John Russell (for friends Jack) lived in Devon County in the 19th century. He was a preacher but religious calling didn't meant that he couldn't take part in such entertainments like hunting, horse riding and active participation with Kennel Club where he was a valued expert and judge of terriers. Being also a dog-fancier he wanted to breed a tireless hunter. Those little four-footed animals, which later on gained the unstained reputation among hunters for their limitless stamina, were given Jack Russell's name in order to honor the memory of that notorious preacher-hunter (or rather hunter-preacher).
   Those vigorous and very intelligent miniature terriers, with smooth fur weren't considered as pure-bred for quite a long time. They were acknowledged as such in the last decade of the 20th century and according to the standards of that particular race, the more mongrel-like look the dog possessed the more it was valued. The first pure-bred were called Parson Jack Russell terrier but it was the next breed of the race showed on dog exhibitions that was the true Jack Russell terrier. Those two breeds differ from each other mainly in lenght of their limbs and the type of fur. The typical Jack Russell is short limbed and has smooth fur while Parson has limbs of normal lenght and its fur is usually rugged.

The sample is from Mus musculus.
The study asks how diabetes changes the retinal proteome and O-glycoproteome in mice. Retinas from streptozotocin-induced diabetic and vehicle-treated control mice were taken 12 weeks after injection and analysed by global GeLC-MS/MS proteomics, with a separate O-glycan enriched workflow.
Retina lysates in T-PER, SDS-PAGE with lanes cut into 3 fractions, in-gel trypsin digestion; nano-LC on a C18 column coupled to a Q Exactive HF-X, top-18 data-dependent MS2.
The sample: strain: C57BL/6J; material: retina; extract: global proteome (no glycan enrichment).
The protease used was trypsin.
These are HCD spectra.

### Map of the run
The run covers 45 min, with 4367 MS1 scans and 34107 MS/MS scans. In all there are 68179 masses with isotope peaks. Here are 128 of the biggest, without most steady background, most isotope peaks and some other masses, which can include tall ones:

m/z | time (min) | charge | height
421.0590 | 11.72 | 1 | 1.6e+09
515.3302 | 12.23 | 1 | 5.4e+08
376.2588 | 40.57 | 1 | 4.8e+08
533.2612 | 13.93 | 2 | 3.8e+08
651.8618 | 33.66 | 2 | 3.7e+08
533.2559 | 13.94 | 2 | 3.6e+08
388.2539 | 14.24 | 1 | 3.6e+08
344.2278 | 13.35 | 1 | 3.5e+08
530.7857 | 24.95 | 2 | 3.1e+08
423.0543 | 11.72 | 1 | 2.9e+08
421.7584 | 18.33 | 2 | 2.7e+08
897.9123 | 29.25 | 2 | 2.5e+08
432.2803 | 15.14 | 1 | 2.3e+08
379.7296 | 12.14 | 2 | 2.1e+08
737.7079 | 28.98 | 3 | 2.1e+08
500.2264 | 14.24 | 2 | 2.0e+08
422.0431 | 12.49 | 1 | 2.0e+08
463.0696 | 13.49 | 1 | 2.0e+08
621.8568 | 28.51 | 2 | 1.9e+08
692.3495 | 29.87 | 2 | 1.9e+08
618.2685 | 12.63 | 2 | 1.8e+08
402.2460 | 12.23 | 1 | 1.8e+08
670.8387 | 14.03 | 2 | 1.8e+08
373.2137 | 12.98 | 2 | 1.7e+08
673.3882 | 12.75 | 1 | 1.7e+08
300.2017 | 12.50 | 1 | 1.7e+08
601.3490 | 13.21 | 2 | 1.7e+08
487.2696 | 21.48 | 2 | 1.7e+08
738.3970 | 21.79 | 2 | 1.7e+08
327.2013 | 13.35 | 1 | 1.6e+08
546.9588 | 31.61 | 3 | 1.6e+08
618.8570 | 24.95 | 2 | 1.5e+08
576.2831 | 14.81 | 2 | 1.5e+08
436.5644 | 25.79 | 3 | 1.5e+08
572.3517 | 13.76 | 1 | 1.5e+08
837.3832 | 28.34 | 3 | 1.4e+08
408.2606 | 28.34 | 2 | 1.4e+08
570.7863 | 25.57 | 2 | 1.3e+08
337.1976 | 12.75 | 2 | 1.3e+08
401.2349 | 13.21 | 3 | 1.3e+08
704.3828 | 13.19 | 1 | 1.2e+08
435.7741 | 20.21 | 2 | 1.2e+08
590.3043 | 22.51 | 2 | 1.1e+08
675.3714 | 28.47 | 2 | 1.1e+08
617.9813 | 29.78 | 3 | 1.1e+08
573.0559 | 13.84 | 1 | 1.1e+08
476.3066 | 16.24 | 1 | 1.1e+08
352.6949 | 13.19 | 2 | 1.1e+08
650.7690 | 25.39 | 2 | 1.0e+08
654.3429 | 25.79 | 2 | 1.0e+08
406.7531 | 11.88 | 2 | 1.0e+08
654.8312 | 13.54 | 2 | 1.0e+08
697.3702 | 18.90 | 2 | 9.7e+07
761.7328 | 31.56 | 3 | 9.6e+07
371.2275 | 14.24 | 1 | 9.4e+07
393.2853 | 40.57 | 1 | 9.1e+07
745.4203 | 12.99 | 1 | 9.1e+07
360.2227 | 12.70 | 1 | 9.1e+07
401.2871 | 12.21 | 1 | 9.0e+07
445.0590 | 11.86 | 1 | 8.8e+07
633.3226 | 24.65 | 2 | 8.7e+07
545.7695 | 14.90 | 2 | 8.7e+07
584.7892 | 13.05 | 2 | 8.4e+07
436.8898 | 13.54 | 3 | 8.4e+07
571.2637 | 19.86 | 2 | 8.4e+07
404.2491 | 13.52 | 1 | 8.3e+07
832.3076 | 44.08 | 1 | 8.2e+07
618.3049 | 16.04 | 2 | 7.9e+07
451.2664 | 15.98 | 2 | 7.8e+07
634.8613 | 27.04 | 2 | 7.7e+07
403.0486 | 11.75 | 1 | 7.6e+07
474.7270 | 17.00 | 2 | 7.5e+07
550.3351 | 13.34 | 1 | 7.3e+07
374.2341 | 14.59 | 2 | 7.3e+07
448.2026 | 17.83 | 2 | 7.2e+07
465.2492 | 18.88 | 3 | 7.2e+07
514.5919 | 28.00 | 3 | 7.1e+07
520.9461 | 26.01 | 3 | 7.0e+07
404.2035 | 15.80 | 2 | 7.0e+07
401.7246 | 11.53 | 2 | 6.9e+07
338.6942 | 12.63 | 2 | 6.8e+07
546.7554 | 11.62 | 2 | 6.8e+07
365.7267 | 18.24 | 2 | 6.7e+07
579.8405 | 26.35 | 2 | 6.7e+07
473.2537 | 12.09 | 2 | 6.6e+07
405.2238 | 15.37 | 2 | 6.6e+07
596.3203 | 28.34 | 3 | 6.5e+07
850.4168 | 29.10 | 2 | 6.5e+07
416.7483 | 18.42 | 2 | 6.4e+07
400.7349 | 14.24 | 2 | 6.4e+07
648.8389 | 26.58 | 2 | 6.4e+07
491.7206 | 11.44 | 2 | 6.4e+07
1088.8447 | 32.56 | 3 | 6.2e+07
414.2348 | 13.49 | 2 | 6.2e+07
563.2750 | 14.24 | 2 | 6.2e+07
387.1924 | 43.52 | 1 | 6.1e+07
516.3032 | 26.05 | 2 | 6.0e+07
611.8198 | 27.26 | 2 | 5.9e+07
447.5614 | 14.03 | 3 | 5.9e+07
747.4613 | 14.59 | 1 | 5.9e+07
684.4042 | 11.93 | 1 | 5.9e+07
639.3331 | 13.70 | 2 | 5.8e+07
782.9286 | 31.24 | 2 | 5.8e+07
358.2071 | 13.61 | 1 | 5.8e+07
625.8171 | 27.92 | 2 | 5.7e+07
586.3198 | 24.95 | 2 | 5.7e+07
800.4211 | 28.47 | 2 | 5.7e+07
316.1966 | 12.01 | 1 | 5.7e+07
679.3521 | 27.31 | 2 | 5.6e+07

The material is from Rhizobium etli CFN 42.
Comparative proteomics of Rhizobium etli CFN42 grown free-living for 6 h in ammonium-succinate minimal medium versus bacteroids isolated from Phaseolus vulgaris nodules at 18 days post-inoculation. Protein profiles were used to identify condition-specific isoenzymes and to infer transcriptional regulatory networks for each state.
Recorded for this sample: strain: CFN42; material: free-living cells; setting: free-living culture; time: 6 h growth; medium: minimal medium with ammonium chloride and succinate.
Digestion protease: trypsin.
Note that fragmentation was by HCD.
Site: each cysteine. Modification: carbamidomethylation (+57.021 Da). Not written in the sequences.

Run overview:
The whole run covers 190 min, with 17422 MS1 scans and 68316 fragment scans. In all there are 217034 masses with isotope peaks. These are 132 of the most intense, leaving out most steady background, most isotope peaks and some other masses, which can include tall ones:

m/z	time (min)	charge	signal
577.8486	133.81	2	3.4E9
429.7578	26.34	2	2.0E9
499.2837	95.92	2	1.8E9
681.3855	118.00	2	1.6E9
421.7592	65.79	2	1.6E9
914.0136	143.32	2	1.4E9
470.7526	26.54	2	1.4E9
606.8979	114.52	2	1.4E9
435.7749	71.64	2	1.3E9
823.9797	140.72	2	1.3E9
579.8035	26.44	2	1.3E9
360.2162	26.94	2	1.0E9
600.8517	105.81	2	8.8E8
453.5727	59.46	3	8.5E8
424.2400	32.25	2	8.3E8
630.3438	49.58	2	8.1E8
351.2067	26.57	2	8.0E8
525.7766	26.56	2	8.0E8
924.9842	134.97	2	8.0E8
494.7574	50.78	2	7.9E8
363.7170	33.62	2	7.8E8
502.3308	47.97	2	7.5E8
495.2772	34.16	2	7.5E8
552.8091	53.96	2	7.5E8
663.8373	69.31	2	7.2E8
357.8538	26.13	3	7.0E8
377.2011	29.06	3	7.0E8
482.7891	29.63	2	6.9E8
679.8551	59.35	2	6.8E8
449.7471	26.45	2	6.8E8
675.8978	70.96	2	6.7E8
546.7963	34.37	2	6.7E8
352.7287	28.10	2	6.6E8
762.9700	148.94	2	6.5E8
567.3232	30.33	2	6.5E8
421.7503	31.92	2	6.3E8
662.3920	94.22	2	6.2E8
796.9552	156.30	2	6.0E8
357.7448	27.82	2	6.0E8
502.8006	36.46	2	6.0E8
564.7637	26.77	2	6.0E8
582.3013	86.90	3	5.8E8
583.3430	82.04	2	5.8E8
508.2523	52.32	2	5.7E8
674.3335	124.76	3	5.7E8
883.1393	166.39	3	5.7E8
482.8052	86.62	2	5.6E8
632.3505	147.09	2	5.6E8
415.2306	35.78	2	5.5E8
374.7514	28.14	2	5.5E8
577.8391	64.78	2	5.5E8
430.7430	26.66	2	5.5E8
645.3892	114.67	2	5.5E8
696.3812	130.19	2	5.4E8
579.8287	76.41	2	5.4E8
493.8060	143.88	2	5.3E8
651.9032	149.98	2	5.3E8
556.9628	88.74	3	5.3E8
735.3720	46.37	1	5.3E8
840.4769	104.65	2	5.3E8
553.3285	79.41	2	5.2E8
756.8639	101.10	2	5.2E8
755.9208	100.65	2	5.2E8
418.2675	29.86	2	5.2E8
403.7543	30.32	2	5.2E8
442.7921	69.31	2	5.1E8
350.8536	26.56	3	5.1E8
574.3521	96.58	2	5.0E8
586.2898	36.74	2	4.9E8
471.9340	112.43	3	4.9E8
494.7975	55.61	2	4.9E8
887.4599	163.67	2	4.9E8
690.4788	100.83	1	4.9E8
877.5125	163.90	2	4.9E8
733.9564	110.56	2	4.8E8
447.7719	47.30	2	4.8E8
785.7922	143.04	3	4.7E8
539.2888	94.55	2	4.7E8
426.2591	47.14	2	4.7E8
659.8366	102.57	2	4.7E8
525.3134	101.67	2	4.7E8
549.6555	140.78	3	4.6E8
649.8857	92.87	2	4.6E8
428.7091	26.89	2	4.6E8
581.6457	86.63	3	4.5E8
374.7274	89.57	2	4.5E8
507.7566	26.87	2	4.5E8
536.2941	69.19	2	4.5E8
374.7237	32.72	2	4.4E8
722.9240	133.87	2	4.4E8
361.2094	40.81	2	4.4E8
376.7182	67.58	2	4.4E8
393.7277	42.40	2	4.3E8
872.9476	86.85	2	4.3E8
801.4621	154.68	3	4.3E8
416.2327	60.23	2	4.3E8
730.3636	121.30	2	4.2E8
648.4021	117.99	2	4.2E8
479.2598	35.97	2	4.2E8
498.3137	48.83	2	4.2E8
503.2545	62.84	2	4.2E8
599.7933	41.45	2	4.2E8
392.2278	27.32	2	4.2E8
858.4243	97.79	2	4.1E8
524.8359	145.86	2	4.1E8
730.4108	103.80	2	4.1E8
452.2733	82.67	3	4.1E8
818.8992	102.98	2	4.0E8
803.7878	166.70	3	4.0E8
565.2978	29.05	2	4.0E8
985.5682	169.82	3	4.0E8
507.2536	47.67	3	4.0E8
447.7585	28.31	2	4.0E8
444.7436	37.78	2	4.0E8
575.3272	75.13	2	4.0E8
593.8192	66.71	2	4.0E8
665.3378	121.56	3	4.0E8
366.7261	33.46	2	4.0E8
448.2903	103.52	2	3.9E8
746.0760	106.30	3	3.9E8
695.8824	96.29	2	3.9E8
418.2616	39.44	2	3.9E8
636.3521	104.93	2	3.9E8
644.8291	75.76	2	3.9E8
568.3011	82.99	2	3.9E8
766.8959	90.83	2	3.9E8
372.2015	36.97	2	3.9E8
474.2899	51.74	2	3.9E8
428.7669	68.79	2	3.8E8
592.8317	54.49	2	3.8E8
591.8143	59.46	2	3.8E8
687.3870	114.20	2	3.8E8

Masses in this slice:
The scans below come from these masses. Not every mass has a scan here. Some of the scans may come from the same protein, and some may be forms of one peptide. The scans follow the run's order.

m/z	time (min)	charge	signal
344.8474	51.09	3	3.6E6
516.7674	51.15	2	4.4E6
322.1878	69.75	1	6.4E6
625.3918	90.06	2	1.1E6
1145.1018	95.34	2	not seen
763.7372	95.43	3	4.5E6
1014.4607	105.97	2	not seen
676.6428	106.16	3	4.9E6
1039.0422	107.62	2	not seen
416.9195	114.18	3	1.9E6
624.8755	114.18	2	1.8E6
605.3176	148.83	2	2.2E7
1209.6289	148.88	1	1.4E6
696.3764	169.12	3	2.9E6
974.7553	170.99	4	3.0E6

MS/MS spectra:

Today both breeds make an astounding career also (or shoulkd we rather say: mainly) as a companion dogs. Their intelligence is far above average so before anyone makes a decision about buying such dog, he or she better be sure what to do when they realize that the dog they bought turned out to be more intelligent than its owners.

(Małgorzata Caprari - "Przesadnik kynologiczny")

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